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UN passes Iran nuke sanctions

United Nations, Dec. 23 (Reuters): The UN Security Council voted unanimously today to impose sanctions on Iran’s trade in sensitive nuclear materials and ballistic missiles, a move aimed at getting Tehran to halt uranium enrichment work.

“Today we are placing Iran in the small category of states under Security Council sanctions,” acting US ambassador Alejandro Wolff told the council before the 15-0 vote.

Russia’s UN ambassador Vitaly Churkin, who was successful in watering down parts of the resolution, emphasised that the resolution did not permit any use of force.

Moscow’s earlier hesitation over supporting the resolution prompted a phone call today between President George W. Bush and Russian President Vladimir Putin, who had reviewed the resolution until the last minute following two months of tough negotiations. Russia is building an $800 million light-water reactor for Tehran that is exempted in the resolution.

The resolution demands Tehran end all research on uranium enrichment, which can produce fuel for nuclear power plants as well as for bombs, and halt research and development that can make or deliver atomic weapons.

The thrust of the sanctions is a ban on imports and exports of dangerous materials and technology relating to uranium enrichment, reprocessing and heavy-water reactors, as well as ballistic missile delivery systems.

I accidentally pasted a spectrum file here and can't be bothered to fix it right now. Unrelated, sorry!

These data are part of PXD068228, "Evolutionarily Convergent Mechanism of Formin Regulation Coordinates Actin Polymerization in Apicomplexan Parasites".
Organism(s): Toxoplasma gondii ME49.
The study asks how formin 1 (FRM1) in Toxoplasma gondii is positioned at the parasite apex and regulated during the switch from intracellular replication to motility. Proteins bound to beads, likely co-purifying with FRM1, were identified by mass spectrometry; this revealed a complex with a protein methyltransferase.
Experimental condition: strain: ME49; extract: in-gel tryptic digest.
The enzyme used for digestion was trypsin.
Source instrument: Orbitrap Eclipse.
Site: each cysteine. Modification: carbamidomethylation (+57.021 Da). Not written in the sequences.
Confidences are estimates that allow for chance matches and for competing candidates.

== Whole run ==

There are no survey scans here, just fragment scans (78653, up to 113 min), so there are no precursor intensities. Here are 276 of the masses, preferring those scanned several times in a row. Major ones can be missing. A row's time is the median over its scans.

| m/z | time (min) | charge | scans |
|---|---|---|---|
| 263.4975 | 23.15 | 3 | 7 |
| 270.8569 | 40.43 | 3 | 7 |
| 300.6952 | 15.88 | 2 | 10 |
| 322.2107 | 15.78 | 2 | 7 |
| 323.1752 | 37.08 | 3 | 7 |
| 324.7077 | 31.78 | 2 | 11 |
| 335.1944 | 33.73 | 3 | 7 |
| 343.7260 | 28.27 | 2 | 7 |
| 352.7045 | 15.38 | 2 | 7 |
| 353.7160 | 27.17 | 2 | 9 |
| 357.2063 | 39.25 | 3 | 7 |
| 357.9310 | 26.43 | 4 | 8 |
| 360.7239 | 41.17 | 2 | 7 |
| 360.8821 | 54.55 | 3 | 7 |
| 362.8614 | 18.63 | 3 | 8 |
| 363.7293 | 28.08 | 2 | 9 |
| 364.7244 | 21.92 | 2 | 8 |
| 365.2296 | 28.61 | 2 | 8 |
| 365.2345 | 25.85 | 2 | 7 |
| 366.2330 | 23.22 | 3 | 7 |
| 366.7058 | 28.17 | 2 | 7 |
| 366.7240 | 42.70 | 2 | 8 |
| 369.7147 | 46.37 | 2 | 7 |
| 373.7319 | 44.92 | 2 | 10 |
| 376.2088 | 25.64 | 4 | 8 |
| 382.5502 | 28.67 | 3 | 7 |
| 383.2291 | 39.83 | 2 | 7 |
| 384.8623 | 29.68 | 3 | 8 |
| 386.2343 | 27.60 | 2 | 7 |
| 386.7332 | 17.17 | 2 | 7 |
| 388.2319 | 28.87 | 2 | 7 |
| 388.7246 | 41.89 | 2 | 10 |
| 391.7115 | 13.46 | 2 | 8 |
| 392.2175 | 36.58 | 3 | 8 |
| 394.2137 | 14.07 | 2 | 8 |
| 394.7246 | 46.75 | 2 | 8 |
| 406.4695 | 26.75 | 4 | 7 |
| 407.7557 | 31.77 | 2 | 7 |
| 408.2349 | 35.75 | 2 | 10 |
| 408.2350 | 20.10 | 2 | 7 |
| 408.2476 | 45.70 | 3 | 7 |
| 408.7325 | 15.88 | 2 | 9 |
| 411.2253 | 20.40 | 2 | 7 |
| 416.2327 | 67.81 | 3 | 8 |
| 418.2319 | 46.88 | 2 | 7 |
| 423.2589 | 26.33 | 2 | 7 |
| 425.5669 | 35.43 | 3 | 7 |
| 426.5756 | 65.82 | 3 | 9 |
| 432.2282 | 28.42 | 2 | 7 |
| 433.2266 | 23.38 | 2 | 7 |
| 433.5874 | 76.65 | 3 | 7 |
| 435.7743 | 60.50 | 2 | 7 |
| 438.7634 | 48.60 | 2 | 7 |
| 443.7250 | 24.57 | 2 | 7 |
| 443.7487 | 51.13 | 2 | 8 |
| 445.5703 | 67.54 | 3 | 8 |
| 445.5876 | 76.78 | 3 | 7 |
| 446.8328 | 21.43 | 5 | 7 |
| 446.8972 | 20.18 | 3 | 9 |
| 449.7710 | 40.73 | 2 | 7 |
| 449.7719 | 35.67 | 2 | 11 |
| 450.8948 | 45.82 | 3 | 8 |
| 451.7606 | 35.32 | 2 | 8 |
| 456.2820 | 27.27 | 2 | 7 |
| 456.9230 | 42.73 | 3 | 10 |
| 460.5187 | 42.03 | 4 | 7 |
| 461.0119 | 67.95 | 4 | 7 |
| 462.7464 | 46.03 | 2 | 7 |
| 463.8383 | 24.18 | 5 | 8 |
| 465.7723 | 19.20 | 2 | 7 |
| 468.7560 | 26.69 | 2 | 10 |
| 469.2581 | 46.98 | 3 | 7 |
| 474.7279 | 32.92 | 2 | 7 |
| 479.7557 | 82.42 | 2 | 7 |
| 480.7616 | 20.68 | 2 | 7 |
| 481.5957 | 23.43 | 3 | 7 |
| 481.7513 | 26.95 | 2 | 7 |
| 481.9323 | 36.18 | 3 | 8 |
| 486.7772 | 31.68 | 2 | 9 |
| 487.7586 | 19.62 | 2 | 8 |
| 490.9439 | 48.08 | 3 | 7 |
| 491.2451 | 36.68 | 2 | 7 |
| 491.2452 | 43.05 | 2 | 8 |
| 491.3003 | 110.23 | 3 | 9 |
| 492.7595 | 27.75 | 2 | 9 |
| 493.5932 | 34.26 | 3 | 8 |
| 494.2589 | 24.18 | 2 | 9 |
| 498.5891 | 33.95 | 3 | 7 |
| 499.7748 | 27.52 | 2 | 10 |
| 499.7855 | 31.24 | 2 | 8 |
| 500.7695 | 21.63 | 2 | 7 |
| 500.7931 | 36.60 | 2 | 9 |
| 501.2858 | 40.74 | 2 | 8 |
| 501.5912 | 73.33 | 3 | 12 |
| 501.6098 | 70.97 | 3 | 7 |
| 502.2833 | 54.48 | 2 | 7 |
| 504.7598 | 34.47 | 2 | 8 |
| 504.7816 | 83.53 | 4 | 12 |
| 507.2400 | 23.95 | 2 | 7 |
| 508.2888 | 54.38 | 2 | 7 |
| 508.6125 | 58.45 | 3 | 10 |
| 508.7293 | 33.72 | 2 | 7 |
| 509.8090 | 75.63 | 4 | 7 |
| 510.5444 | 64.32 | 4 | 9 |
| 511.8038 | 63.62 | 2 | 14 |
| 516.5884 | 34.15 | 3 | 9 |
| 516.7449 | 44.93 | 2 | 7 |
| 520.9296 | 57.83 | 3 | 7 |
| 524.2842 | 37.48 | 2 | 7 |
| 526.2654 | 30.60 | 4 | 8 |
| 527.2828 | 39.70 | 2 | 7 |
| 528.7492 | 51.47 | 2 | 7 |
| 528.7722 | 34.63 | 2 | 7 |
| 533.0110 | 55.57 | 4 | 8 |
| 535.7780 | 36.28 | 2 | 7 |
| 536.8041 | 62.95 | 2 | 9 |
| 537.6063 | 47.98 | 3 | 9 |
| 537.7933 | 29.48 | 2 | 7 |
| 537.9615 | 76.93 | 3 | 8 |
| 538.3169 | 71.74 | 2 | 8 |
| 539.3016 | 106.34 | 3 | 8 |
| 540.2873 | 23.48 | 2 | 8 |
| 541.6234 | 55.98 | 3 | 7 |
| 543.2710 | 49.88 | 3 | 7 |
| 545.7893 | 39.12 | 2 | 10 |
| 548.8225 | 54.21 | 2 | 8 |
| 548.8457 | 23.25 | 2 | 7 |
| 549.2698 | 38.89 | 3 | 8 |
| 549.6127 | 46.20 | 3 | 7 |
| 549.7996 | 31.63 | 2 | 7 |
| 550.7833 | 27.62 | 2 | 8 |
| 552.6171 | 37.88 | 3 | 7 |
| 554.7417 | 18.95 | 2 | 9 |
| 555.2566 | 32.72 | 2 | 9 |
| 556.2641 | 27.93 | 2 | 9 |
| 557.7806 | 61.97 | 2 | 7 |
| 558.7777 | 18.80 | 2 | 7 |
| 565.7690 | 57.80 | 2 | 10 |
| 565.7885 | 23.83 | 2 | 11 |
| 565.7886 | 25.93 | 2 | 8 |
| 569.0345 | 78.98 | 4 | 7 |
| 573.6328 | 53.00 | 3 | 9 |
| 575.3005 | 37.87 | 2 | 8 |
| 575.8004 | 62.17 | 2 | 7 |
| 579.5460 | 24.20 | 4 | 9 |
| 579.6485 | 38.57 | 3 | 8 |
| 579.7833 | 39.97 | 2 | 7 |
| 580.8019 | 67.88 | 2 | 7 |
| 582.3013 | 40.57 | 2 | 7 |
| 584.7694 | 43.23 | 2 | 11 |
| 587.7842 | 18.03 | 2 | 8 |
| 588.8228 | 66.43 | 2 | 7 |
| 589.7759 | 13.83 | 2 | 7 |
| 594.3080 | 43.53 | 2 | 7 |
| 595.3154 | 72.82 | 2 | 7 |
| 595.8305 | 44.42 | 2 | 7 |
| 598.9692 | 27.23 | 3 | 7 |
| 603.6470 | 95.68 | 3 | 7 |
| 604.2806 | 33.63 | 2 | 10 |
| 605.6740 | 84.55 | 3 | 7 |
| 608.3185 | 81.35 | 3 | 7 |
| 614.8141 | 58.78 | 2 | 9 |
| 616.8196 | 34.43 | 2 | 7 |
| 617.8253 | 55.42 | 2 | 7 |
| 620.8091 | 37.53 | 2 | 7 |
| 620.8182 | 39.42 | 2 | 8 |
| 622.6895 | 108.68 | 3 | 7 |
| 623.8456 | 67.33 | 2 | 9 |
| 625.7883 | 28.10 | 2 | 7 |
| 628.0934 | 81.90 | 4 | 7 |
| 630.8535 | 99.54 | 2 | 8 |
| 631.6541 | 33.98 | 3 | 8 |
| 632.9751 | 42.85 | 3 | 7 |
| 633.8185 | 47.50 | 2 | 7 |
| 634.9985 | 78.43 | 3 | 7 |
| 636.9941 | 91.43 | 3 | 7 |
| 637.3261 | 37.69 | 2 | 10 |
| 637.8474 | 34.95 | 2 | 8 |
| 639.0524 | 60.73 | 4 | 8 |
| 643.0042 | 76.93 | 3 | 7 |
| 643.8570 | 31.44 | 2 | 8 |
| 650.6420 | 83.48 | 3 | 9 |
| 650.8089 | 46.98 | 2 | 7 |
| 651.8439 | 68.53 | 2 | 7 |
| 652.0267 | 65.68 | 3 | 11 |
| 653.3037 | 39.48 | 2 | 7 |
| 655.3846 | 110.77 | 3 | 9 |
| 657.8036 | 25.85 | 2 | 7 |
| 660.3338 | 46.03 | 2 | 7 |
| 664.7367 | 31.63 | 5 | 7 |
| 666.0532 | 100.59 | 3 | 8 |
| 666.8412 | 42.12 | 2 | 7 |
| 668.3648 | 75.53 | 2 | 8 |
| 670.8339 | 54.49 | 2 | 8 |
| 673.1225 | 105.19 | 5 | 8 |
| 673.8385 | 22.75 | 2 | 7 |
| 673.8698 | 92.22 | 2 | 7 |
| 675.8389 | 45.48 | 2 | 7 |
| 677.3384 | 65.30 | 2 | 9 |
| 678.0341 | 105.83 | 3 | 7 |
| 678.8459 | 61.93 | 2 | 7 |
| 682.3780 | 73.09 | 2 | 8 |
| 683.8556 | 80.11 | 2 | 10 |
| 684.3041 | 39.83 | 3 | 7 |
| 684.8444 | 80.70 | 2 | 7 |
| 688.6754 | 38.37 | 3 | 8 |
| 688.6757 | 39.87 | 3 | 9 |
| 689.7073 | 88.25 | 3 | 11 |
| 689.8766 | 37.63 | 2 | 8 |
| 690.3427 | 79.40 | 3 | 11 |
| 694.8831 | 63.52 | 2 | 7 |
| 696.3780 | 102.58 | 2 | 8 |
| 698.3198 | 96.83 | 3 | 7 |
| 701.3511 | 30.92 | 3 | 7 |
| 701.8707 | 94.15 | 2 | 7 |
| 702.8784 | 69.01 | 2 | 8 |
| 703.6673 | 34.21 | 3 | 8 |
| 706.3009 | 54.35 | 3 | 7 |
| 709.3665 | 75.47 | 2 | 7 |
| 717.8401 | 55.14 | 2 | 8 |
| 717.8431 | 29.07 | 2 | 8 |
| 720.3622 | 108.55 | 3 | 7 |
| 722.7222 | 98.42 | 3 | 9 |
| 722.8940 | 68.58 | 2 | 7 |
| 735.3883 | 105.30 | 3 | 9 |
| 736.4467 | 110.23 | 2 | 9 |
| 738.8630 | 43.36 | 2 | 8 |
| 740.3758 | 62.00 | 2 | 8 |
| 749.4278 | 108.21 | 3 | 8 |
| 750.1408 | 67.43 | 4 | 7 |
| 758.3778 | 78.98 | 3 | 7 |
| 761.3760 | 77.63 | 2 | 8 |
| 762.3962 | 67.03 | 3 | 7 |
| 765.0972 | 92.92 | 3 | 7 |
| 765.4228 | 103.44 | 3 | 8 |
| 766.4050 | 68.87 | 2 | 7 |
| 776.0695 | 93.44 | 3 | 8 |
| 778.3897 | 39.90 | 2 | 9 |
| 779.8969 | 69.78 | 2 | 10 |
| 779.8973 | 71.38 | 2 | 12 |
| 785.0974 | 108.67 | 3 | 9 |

Reacting to the unanimous vote, Iran accused the Security Council of pursuing a double standard in imposing sanctions on what it said was Tehran’s peaceful nuclear programme while ignoring Israel’s nuclear arsenal.

“It is indisputable that nuclear weapons in the hands of the Israeli regime with an unparalleled record of non-compliance with Security Council resolutions ... poses a uniquely grave threat to regional and international peace and security,” said Iranian UN ambassador Javad Zarif.

“The same governments which have pushed this council to take groundless punitive measures against Iran’s peaceful nuclear programme have systematically prevented it from taking any action to nudge the Israeli regime towards submitting itself to the rules governing the nuclear nonproliferation regime,” Zarif told the 15-nation council.

In Iran, parliamentary speaker Gholami Haddaddel told state television Tehran would reconsider its relationship with the International Atomic Energy Agency, the UN nuclear watchdog, if the resolution passed. He did not elaborate.

Churkin said: “Russia views this resolution as a serious message being sent to Iran regarding the need to more openly and accurately cooperate with the IAEA to lift or resolve the remaining concerns and questions relating to the nuclear programme.”

The resolution is under Chapter 7 of under Article 41 of Chapter 7 of the UN charter, which makes enforcement mandatory.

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